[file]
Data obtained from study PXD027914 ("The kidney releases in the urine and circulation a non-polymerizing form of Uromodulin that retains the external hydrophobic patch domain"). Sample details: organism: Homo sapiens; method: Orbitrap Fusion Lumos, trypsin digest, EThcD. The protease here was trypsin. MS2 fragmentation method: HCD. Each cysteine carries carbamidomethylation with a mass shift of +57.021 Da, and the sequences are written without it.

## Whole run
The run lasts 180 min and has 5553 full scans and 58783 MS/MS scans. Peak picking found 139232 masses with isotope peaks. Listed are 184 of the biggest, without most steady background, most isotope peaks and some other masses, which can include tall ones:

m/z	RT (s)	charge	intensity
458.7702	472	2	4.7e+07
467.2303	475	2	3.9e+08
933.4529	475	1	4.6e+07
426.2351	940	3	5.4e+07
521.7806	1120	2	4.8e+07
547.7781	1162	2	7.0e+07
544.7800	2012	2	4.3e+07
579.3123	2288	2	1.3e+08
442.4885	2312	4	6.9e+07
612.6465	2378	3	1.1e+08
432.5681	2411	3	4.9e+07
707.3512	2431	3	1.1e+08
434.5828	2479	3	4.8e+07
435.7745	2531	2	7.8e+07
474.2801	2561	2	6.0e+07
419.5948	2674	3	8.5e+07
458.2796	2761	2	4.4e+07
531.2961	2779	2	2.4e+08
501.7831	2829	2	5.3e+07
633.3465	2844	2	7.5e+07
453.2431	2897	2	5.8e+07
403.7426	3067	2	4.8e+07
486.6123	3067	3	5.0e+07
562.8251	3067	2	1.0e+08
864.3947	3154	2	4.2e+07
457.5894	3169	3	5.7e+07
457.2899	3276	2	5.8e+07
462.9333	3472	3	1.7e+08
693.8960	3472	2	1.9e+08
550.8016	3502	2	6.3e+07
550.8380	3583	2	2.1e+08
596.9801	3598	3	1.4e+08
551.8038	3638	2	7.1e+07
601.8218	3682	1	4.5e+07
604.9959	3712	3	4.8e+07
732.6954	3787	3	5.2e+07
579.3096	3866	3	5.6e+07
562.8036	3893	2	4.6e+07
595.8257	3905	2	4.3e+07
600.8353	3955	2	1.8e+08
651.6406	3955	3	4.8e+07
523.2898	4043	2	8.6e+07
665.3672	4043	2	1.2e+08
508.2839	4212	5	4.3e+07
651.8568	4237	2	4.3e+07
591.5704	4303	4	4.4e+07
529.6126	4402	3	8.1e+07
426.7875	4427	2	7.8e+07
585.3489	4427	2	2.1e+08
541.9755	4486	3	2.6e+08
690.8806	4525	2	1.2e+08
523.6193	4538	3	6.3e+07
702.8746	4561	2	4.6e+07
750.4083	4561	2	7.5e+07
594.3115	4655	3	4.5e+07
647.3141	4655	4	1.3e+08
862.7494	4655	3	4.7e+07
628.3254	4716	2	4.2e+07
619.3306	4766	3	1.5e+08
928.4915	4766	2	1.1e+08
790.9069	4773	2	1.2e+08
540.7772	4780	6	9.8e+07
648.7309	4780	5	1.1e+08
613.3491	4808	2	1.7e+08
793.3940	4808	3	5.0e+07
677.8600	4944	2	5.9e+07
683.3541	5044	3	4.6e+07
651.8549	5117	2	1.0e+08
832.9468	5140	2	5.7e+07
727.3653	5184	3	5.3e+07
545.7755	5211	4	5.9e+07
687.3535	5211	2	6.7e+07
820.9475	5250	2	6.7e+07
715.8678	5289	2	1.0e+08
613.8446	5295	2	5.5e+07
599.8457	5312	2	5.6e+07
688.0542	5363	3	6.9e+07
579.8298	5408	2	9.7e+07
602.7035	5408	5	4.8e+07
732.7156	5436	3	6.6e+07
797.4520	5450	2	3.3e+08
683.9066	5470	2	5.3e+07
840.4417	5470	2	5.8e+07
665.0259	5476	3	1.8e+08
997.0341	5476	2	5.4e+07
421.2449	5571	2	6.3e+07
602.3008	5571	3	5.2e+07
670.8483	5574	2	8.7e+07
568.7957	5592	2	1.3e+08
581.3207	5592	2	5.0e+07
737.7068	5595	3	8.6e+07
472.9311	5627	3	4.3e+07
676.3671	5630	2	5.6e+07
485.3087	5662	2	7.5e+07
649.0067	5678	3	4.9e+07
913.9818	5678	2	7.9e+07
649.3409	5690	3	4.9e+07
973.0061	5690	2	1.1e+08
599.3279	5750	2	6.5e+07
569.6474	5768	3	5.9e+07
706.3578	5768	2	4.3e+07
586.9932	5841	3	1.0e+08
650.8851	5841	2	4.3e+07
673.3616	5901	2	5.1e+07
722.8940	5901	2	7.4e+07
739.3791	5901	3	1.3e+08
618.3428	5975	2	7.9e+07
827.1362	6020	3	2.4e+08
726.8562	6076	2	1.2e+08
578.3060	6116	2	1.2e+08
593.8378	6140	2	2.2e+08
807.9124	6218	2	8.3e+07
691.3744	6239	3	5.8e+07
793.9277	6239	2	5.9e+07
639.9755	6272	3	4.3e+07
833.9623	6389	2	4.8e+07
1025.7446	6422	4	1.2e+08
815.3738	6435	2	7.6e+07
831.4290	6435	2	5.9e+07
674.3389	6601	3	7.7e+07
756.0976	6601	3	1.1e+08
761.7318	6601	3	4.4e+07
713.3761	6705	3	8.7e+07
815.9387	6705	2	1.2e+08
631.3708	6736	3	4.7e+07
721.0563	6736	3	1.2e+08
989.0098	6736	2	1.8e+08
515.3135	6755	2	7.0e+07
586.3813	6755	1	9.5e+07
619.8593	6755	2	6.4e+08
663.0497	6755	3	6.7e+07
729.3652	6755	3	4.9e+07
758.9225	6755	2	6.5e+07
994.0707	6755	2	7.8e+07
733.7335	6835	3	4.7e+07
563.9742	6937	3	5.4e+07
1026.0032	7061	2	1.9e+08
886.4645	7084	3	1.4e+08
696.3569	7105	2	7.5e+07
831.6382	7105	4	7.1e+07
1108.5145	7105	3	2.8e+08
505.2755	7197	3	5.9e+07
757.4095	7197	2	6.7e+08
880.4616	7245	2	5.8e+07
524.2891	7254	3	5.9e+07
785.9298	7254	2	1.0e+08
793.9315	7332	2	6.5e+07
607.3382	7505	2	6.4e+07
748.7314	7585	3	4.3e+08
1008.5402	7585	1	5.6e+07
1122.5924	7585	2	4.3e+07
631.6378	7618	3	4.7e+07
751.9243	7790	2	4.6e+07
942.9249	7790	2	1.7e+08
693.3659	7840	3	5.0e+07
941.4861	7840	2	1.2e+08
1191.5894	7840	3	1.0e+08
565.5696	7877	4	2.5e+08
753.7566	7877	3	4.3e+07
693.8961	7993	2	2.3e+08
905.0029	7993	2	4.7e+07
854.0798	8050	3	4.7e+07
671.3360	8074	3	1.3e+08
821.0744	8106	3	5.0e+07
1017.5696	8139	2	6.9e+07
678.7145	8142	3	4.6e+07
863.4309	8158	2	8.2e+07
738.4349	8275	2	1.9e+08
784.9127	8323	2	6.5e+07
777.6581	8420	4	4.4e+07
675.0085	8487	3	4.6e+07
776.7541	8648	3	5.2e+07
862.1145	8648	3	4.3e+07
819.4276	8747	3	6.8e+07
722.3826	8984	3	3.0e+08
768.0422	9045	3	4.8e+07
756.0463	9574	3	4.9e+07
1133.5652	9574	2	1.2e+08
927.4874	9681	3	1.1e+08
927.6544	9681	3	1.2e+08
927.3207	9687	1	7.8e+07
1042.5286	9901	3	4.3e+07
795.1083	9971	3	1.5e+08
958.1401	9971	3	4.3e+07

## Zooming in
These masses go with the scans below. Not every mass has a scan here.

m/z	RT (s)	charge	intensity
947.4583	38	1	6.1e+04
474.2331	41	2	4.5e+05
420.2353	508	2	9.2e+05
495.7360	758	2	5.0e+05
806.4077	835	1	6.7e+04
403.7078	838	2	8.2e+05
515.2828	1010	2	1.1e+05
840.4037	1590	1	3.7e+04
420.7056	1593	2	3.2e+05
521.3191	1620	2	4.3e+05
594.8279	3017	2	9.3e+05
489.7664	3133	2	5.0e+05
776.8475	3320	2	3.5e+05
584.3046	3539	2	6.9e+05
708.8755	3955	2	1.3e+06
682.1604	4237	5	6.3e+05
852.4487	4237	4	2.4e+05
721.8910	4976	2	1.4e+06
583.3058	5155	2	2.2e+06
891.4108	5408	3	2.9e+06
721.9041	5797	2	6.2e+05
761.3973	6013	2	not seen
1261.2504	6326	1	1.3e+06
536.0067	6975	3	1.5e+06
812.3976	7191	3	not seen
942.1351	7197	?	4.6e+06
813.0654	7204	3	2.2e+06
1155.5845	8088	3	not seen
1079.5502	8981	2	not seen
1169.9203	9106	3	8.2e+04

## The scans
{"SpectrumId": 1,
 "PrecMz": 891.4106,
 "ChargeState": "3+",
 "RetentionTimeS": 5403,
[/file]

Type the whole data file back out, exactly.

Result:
Data obtained from study PXD027914 ("The kidney releases in the urine and circulation a non-polymerizing form of Uromodulin that retains the external hydrophobic patch domain"). Sample details: organism: Homo sapiens; method: Orbitrap Fusion Lumos, trypsin digest, EThcD. The protease here was trypsin. MS2 fragmentation method: HCD. Each cysteine carries carbamidomethylation with a mass shift of +57.021 Da, and the sequences are written without it.

## Whole run
The run lasts 180 min and has 5553 full scans and 58783 MS/MS scans. Peak picking found 139232 masses with isotope peaks. Listed are 184 of the biggest, without most steady background, most isotope peaks and some other masses, which can include tall ones:

m/z	RT (s)	charge	intensity
458.7702	472	2	4.7e+07
467.2303	475	2	3.9e+08
933.4529	475	1	4.6e+07
426.2351	940	3	5.4e+07
521.7806	1120	2	4.8e+07
547.7781	1162	2	7.0e+07
544.7800	2012	2	4.3e+07
579.3123	2288	2	1.3e+08
442.4885	2312	4	6.9e+07
612.6465	2378	3	1.1e+08
432.5681	2411	3	4.9e+07
707.3512	2431	3	1.1e+08
434.5828	2479	3	4.8e+07
435.7745	2531	2	7.8e+07
474.2801	2561	2	6.0e+07
419.5948	2674	3	8.5e+07
458.2796	2761	2	4.4e+07
531.2961	2779	2	2.4e+08
501.7831	2829	2	5.3e+07
633.3465	2844	2	7.5e+07
453.2431	2897	2	5.8e+07
403.7426	3067	2	4.8e+07
486.6123	3067	3	5.0e+07
562.8251	3067	2	1.0e+08
864.3947	3154	2	4.2e+07
457.5894	3169	3	5.7e+07
457.2899	3276	2	5.8e+07
462.9333	3472	3	1.7e+08
693.8960	3472	2	1.9e+08
550.8016	3502	2	6.3e+07
550.8380	3583	2	2.1e+08
596.9801	3598	3	1.4e+08
551.8038	3638	2	7.1e+07
601.8218	3682	1	4.5e+07
604.9959	3712	3	4.8e+07
732.6954	3787	3	5.2e+07
579.3096	3866	3	5.6e+07
562.8036	3893	2	4.6e+07
595.8257	3905	2	4.3e+07
600.8353	3955	2	1.8e+08
651.6406	3955	3	4.8e+07
523.2898	4043	2	8.6e+07
665.3672	4043	2	1.2e+08
508.2839	4212	5	4.3e+07
651.8568	4237	2	4.3e+07
591.5704	4303	4	4.4e+07
529.6126	4402	3	8.1e+07
426.7875	4427	2	7.8e+07
585.3489	4427	2	2.1e+08
541.9755	4486	3	2.6e+08
690.8806	4525	2	1.2e+08
523.6193	4538	3	6.3e+07
702.8746	4561	2	4.6e+07
750.4083	4561	2	7.5e+07
594.3115	4655	3	4.5e+07
647.3141	4655	4	1.3e+08
862.7494	4655	3	4.7e+07
628.3254	4716	2	4.2e+07
619.3306	4766	3	1.5e+08
928.4915	4766	2	1.1e+08
790.9069	4773	2	1.2e+08
540.7772	4780	6	9.8e+07
648.7309	4780	5	1.1e+08
613.3491	4808	2	1.7e+08
793.3940	4808	3	5.0e+07
677.8600	4944	2	5.9e+07
683.3541	5044	3	4.6e+07
651.8549	5117	2	1.0e+08
832.9468	5140	2	5.7e+07
727.3653	5184	3	5.3e+07
545.7755	5211	4	5.9e+07
687.3535	5211	2	6.7e+07
820.9475	5250	2	6.7e+07
715.8678	5289	2	1.0e+08
613.8446	5295	2	5.5e+07
599.8457	5312	2	5.6e+07
688.0542	5363	3	6.9e+07
579.8298	5408	2	9.7e+07
602.7035	5408	5	4.8e+07
732.7156	5436	3	6.6e+07
797.4520	5450	2	3.3e+08
683.9066	5470	2	5.3e+07
840.4417	5470	2	5.8e+07
665.0259	5476	3	1.8e+08
997.0341	5476	2	5.4e+07
421.2449	5571	2	6.3e+07
602.3008	5571	3	5.2e+07
670.8483	5574	2	8.7e+07
568.7957	5592	2	1.3e+08
581.3207	5592	2	5.0e+07
737.7068	5595	3	8.6e+07
472.9311	5627	3	4.3e+07
676.3671	5630	2	5.6e+07
485.3087	5662	2	7.5e+07
649.0067	5678	3	4.9e+07
913.9818	5678	2	7.9e+07
649.3409	5690	3	4.9e+07
973.0061	5690	2	1.1e+08
599.3279	5750	2	6.5e+07
569.6474	5768	3	5.9e+07
706.3578	5768	2	4.3e+07
586.9932	5841	3	1.0e+08
650.8851	5841	2	4.3e+07
673.3616	5901	2	5.1e+07
722.8940	5901	2	7.4e+07
739.3791	5901	3	1.3e+08
618.3428	5975	2	7.9e+07
827.1362	6020	3	2.4e+08
726.8562	6076	2	1.2e+08
578.3060	6116	2	1.2e+08
593.8378	6140	2	2.2e+08
807.9124	6218	2	8.3e+07
691.3744	6239	3	5.8e+07
793.9277	6239	2	5.9e+07
639.9755	6272	3	4.3e+07
833.9623	6389	2	4.8e+07
1025.7446	6422	4	1.2e+08
815.3738	6435	2	7.6e+07
831.4290	6435	2	5.9e+07
674.3389	6601	3	7.7e+07
756.0976	6601	3	1.1e+08
761.7318	6601	3	4.4e+07
713.3761	6705	3	8.7e+07
815.9387	6705	2	1.2e+08
631.3708	6736	3	4.7e+07
721.0563	6736	3	1.2e+08
989.0098	6736	2	1.8e+08
515.3135	6755	2	7.0e+07
586.3813	6755	1	9.5e+07
619.8593	6755	2	6.4e+08
663.0497	6755	3	6.7e+07
729.3652	6755	3	4.9e+07
758.9225	6755	2	6.5e+07
994.0707	6755	2	7.8e+07
733.7335	6835	3	4.7e+07
563.9742	6937	3	5.4e+07
1026.0032	7061	2	1.9e+08
886.4645	7084	3	1.4e+08
696.3569	7105	2	7.5e+07
831.6382	7105	4	7.1e+07
1108.5145	7105	3	2.8e+08
505.2755	7197	3	5.9e+07
757.4095	7197	2	6.7e+08
880.4616	7245	2	5.8e+07
524.2891	7254	3	5.9e+07
785.9298	7254	2	1.0e+08
793.9315	7332	2	6.5e+07
607.3382	7505	2	6.4e+07
748.7314	7585	3	4.3e+08
1008.5402	7585	1	5.6e+07
1122.5924	7585	2	4.3e+07
631.6378	7618	3	4.7e+07
751.9243	7790	2	4.6e+07
942.9249	7790	2	1.7e+08
693.3659	7840	3	5.0e+07
941.4861	7840	2	1.2e+08
1191.5894	7840	3	1.0e+08
565.5696	7877	4	2.5e+08
753.7566	7877	3	4.3e+07
693.8961	7993	2	2.3e+08
905.0029	7993	2	4.7e+07
854.0798	8050	3	4.7e+07
671.3360	8074	3	1.3e+08
821.0744	8106	3	5.0e+07
1017.5696	8139	2	6.9e+07
678.7145	8142	3	4.6e+07
863.4309	8158	2	8.2e+07
738.4349	8275	2	1.9e+08
784.9127	8323	2	6.5e+07
777.6581	8420	4	4.4e+07
675.0085	8487	3	4.6e+07
776.7541	8648	3	5.2e+07
862.1145	8648	3	4.3e+07
819.4276	8747	3	6.8e+07
722.3826	8984	3	3.0e+08
768.0422	9045	3	4.8e+07
756.0463	9574	3	4.9e+07
1133.5652	9574	2	1.2e+08
927.4874	9681	3	1.1e+08
927.6544	9681	3	1.2e+08
927.3207	9687	1	7.8e+07
1042.5286	9901	3	4.3e+07
795.1083	9971	3	1.5e+08
958.1401	9971	3	4.3e+07

## Zooming in
These masses go with the scans below. Not every mass has a scan here.

m/z	RT (s)	charge	intensity
947.4583	38	1	6.1e+04
474.2331	41	2	4.5e+05
420.2353	508	2	9.2e+05
495.7360	758	2	5.0e+05
806.4077	835	1	6.7e+04
403.7078	838	2	8.2e+05
515.2828	1010	2	1.1e+05
840.4037	1590	1	3.7e+04
420.7056	1593	2	3.2e+05
521.3191	1620	2	4.3e+05
594.8279	3017	2	9.3e+05
489.7664	3133	2	5.0e+05
776.8475	3320	2	3.5e+05
584.3046	3539	2	6.9e+05
708.8755	3955	2	1.3e+06
682.1604	4237	5	6.3e+05
852.4487	4237	4	2.4e+05
721.8910	4976	2	1.4e+06
583.3058	5155	2	2.2e+06
891.4108	5408	3	2.9e+06
721.9041	5797	2	6.2e+05
761.3973	6013	2	not seen
1261.2504	6326	1	1.3e+06
536.0067	6975	3	1.5e+06
812.3976	7191	3	not seen
942.1351	7197	?	4.6e+06
813.0654	7204	3	2.2e+06
1155.5845	8088	3	not seen
1079.5502	8981	2	not seen
1169.9203	9106	3	8.2e+04

## The scans
{"SpectrumId": 1,
 "PrecMz": 891.4106,
 "ChargeState": "3+",
 "RetentionTimeS": 5403,